VOICES: HIV diagnosis still brings stigma, legal complications

For most Ohioans, the HIV epidemic may feel like history, a problem that affected other people years ago and one that has pretty much gone away.

But the reality is that about 25,000 Ohioans still live with HIV. In fact, I’m one.

My diagnosis came in 2002. It’s hard to believe it’s been 20 years. But thanks to modern treatment, HIV is a chronic condition for me and for most people living with it. One miracle pill a day or injections we can take every two months bring the virus down to undetectable levels.

And when the virus is undetectable, it’s un-transmittable. In fact, if everyone living with HIV had the medical and mental health support they needed to take this medication regularly, we would end the epidemic, simple as that.

But people are still getting HIV today, about 960 a year in Ohio. Why? And what can we do about it? The first thing we can do is fix six deeply flawed state laws that punish people living with HIV for crimes they literally cannot commit.

Six laws written in the 1990s and updated in 2000 make it a felony crime for a person living with HIV to spit on another person. We now know that HIV is not transmitted through saliva. We know that people with undetectable viral loads can’t transmit the virus at all. But they can can still go to jail for a crime they can’t commit.

People living with HIV can be charged with a felony when someone accuses them of having intimate relations without disclosing their status. Undetectable and un-transmittable viral loads are not a defense, and many safe, responsible interactions that will not transmit the virus regardless of levels are still subject to felony charges.

For me and everyone living with HIV, an angry ex-partner can falsely accuse me of hiding my status, and the burden of proof is on me instead of the accuser. That’s un-American.

In all these cases, the accuser staying testing negative for HIV is not a defense. These fear-based, unscientific laws have consequences that go much further than criminal prosecution. Misinformation sows fear and stigmatization.

When I was diagnosed, I realized how I was going to have to disclose my status to family, friends and health care workers. It gets scary because you don’t know how you’re going to be treated.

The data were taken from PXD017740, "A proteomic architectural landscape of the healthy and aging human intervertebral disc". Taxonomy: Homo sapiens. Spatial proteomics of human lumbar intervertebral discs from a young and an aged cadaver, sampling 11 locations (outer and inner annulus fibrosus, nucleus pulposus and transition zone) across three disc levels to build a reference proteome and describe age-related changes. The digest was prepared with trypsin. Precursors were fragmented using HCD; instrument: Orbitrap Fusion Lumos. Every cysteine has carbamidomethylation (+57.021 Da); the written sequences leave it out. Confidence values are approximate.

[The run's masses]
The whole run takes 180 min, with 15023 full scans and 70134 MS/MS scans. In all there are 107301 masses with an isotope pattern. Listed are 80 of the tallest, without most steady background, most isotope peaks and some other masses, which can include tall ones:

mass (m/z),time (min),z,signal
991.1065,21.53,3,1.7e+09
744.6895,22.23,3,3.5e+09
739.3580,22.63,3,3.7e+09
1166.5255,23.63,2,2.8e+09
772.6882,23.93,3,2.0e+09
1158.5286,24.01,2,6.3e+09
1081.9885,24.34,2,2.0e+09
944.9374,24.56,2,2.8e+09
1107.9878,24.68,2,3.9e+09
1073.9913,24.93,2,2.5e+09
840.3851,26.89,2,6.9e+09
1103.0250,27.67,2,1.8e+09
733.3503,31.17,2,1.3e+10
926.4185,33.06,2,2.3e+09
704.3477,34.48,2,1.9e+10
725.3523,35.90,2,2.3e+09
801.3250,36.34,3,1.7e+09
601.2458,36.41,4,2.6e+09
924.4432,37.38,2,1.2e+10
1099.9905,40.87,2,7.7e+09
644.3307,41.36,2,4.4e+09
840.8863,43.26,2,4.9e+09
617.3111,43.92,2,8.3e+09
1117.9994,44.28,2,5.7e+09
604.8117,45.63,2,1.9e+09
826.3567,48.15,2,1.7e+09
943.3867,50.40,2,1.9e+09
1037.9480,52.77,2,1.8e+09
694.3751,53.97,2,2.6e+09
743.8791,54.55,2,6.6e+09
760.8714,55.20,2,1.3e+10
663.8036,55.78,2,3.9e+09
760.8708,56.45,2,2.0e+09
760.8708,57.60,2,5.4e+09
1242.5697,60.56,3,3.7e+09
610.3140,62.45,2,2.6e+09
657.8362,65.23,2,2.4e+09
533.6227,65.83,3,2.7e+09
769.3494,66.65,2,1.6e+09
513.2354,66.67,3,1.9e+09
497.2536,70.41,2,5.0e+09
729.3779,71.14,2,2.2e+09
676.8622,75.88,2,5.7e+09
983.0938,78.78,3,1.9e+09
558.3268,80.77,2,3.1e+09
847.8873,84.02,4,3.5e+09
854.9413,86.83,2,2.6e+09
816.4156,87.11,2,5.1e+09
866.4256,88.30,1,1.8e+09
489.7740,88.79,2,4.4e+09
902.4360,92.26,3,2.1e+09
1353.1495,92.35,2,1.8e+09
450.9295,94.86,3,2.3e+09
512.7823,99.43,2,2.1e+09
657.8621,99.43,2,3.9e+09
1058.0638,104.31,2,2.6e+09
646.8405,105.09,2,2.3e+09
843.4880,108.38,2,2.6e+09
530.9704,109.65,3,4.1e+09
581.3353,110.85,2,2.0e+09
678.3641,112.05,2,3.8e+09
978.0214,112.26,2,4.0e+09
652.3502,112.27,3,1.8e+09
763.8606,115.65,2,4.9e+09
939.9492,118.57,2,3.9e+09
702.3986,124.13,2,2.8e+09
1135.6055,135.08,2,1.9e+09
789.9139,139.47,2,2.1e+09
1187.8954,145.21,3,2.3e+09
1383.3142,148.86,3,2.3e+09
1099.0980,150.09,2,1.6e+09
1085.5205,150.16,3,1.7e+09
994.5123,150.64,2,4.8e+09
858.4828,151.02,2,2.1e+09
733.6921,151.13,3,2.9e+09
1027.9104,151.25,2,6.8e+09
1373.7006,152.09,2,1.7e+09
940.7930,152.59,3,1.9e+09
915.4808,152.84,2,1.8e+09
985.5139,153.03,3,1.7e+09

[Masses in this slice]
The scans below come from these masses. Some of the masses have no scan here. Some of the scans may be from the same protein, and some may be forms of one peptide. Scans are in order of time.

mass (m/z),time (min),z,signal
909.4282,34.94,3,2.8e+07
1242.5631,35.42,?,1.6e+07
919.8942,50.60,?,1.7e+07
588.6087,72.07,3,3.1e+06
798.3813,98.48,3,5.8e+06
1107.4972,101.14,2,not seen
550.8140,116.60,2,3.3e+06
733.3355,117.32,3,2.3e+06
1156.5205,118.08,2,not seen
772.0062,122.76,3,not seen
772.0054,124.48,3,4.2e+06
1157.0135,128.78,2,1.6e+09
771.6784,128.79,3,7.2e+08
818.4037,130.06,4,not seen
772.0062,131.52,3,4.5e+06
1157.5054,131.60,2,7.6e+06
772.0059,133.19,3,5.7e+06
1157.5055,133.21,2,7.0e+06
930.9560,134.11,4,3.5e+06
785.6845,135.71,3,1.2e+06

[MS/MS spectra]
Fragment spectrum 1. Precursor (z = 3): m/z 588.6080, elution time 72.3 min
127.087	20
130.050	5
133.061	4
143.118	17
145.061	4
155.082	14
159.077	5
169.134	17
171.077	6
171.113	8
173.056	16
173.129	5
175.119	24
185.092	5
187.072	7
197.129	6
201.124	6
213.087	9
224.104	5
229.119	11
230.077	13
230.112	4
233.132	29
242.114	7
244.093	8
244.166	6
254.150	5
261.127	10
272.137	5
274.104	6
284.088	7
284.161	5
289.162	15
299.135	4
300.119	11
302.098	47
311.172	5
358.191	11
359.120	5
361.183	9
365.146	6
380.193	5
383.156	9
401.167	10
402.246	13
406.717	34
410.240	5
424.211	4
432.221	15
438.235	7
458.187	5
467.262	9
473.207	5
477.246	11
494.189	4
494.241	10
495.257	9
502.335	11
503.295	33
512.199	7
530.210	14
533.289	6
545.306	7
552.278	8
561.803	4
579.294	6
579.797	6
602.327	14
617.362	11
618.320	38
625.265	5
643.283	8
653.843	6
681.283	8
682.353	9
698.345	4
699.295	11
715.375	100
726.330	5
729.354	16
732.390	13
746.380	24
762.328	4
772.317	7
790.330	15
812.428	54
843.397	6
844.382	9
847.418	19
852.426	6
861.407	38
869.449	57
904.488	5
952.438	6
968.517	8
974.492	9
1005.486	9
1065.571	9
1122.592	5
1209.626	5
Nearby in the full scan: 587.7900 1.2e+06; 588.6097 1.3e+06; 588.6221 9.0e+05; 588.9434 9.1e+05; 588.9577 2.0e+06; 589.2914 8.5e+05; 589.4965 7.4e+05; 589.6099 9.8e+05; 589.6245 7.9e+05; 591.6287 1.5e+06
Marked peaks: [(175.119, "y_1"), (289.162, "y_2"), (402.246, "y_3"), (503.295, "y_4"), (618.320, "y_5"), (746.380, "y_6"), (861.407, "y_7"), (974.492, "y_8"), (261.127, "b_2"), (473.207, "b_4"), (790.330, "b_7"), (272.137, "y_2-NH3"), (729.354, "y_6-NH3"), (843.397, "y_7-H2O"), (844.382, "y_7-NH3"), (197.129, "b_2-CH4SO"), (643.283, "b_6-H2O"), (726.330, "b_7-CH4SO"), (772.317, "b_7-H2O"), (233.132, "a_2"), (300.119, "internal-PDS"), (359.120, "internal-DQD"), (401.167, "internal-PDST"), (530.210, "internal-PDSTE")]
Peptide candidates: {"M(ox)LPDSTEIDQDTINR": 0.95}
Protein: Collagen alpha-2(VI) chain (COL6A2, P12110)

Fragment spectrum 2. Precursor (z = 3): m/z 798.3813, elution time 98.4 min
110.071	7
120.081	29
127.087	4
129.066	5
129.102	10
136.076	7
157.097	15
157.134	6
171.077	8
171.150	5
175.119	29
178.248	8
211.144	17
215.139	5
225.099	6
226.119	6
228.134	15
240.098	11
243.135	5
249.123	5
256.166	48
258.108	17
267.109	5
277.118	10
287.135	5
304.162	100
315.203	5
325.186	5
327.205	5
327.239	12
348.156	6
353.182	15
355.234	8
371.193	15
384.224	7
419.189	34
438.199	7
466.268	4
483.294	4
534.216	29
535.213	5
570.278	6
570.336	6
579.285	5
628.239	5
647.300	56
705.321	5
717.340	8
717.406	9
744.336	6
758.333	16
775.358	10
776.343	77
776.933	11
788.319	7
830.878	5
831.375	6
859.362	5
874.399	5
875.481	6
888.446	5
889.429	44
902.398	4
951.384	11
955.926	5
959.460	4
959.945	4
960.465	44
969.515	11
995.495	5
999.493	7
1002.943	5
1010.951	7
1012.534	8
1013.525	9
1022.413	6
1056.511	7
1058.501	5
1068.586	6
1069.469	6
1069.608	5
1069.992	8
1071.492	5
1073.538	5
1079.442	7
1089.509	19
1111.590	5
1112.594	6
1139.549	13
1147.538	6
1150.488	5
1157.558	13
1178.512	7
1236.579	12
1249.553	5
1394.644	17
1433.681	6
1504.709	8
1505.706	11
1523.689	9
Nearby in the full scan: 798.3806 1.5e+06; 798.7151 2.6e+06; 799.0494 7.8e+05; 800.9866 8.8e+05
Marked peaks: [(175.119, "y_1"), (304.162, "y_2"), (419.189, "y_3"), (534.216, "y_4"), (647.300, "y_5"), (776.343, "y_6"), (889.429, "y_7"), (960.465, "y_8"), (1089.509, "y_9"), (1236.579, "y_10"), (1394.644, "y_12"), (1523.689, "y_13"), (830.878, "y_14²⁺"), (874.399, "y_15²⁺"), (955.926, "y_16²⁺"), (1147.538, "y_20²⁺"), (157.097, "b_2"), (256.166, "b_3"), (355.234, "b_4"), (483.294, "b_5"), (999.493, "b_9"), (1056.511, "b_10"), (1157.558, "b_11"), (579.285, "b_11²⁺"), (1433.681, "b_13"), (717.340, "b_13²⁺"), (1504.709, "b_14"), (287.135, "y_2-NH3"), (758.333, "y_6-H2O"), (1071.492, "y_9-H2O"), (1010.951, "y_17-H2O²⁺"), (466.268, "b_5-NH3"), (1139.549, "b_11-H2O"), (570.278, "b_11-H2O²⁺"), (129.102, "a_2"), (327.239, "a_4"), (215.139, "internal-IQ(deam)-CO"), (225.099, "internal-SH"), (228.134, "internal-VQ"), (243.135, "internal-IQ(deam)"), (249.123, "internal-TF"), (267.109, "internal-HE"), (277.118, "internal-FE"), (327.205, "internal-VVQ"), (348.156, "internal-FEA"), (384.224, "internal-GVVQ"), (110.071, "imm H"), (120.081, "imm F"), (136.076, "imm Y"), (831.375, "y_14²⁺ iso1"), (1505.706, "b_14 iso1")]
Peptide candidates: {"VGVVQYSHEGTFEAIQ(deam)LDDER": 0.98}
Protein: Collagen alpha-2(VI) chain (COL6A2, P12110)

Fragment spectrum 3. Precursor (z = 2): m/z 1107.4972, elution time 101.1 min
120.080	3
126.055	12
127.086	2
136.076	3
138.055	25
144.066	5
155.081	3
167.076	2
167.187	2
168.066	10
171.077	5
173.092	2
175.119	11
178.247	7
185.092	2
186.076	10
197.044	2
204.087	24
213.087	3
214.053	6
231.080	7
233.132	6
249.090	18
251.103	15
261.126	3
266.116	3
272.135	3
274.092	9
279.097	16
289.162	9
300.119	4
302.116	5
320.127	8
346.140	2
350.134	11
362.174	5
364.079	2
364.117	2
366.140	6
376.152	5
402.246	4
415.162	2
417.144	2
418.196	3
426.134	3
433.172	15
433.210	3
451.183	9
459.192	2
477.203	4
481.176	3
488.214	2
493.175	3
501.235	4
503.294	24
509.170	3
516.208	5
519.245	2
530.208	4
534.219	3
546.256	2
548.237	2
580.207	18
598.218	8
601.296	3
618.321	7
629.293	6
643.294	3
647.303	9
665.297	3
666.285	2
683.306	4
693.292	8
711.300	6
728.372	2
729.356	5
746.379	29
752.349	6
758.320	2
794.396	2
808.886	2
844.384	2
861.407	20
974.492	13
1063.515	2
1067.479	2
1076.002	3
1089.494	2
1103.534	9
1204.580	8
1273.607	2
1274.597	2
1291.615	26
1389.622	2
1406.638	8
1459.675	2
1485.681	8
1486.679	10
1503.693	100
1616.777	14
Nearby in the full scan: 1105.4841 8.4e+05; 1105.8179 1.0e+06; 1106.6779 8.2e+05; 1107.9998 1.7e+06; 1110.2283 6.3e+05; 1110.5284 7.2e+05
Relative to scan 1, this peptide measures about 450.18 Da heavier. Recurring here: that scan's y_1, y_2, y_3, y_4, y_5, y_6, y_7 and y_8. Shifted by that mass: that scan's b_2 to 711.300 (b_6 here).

While close family has been supportive, my biggest problem is extended family. Our family on my mother’s side is very close. But ever since my diagnosis, I’m the black sheep, the last one to know about a picnic or a reunion.

A dentist refused to treat me for fear of HIV transmitting to him. We’ve known for decades how to make sure that doesn’t happen, but his fear trumped his training.

And keep in mind that good medical care means that the virus is undetectable and un-transmissible by me.

At the time of my diagnosis, I was a horse trainer, with 60 horses in my care. Because I wanted to the right thing, I gave up the job I loved to prevent transmitting the virus through an accident and bleeding.

If my diagnosis came today, I would have stuck with my job, knowing how to keep my coworkers safe while living my life.

I ask everyone reading my story to reach out to your state representative, state senator – you can find yours here – and Gov. DeWine. Check out the good work being done by the Ohio Medical Modernization Movement coalition. And be kind to one another.

Let’s end this epidemic together.

William Booth, a Dayton resident, is Ohio organizer/mobilizer for the AIDS Healthcare Foundation and a nationally recognized HIV/AIDS advocate, educator and activist.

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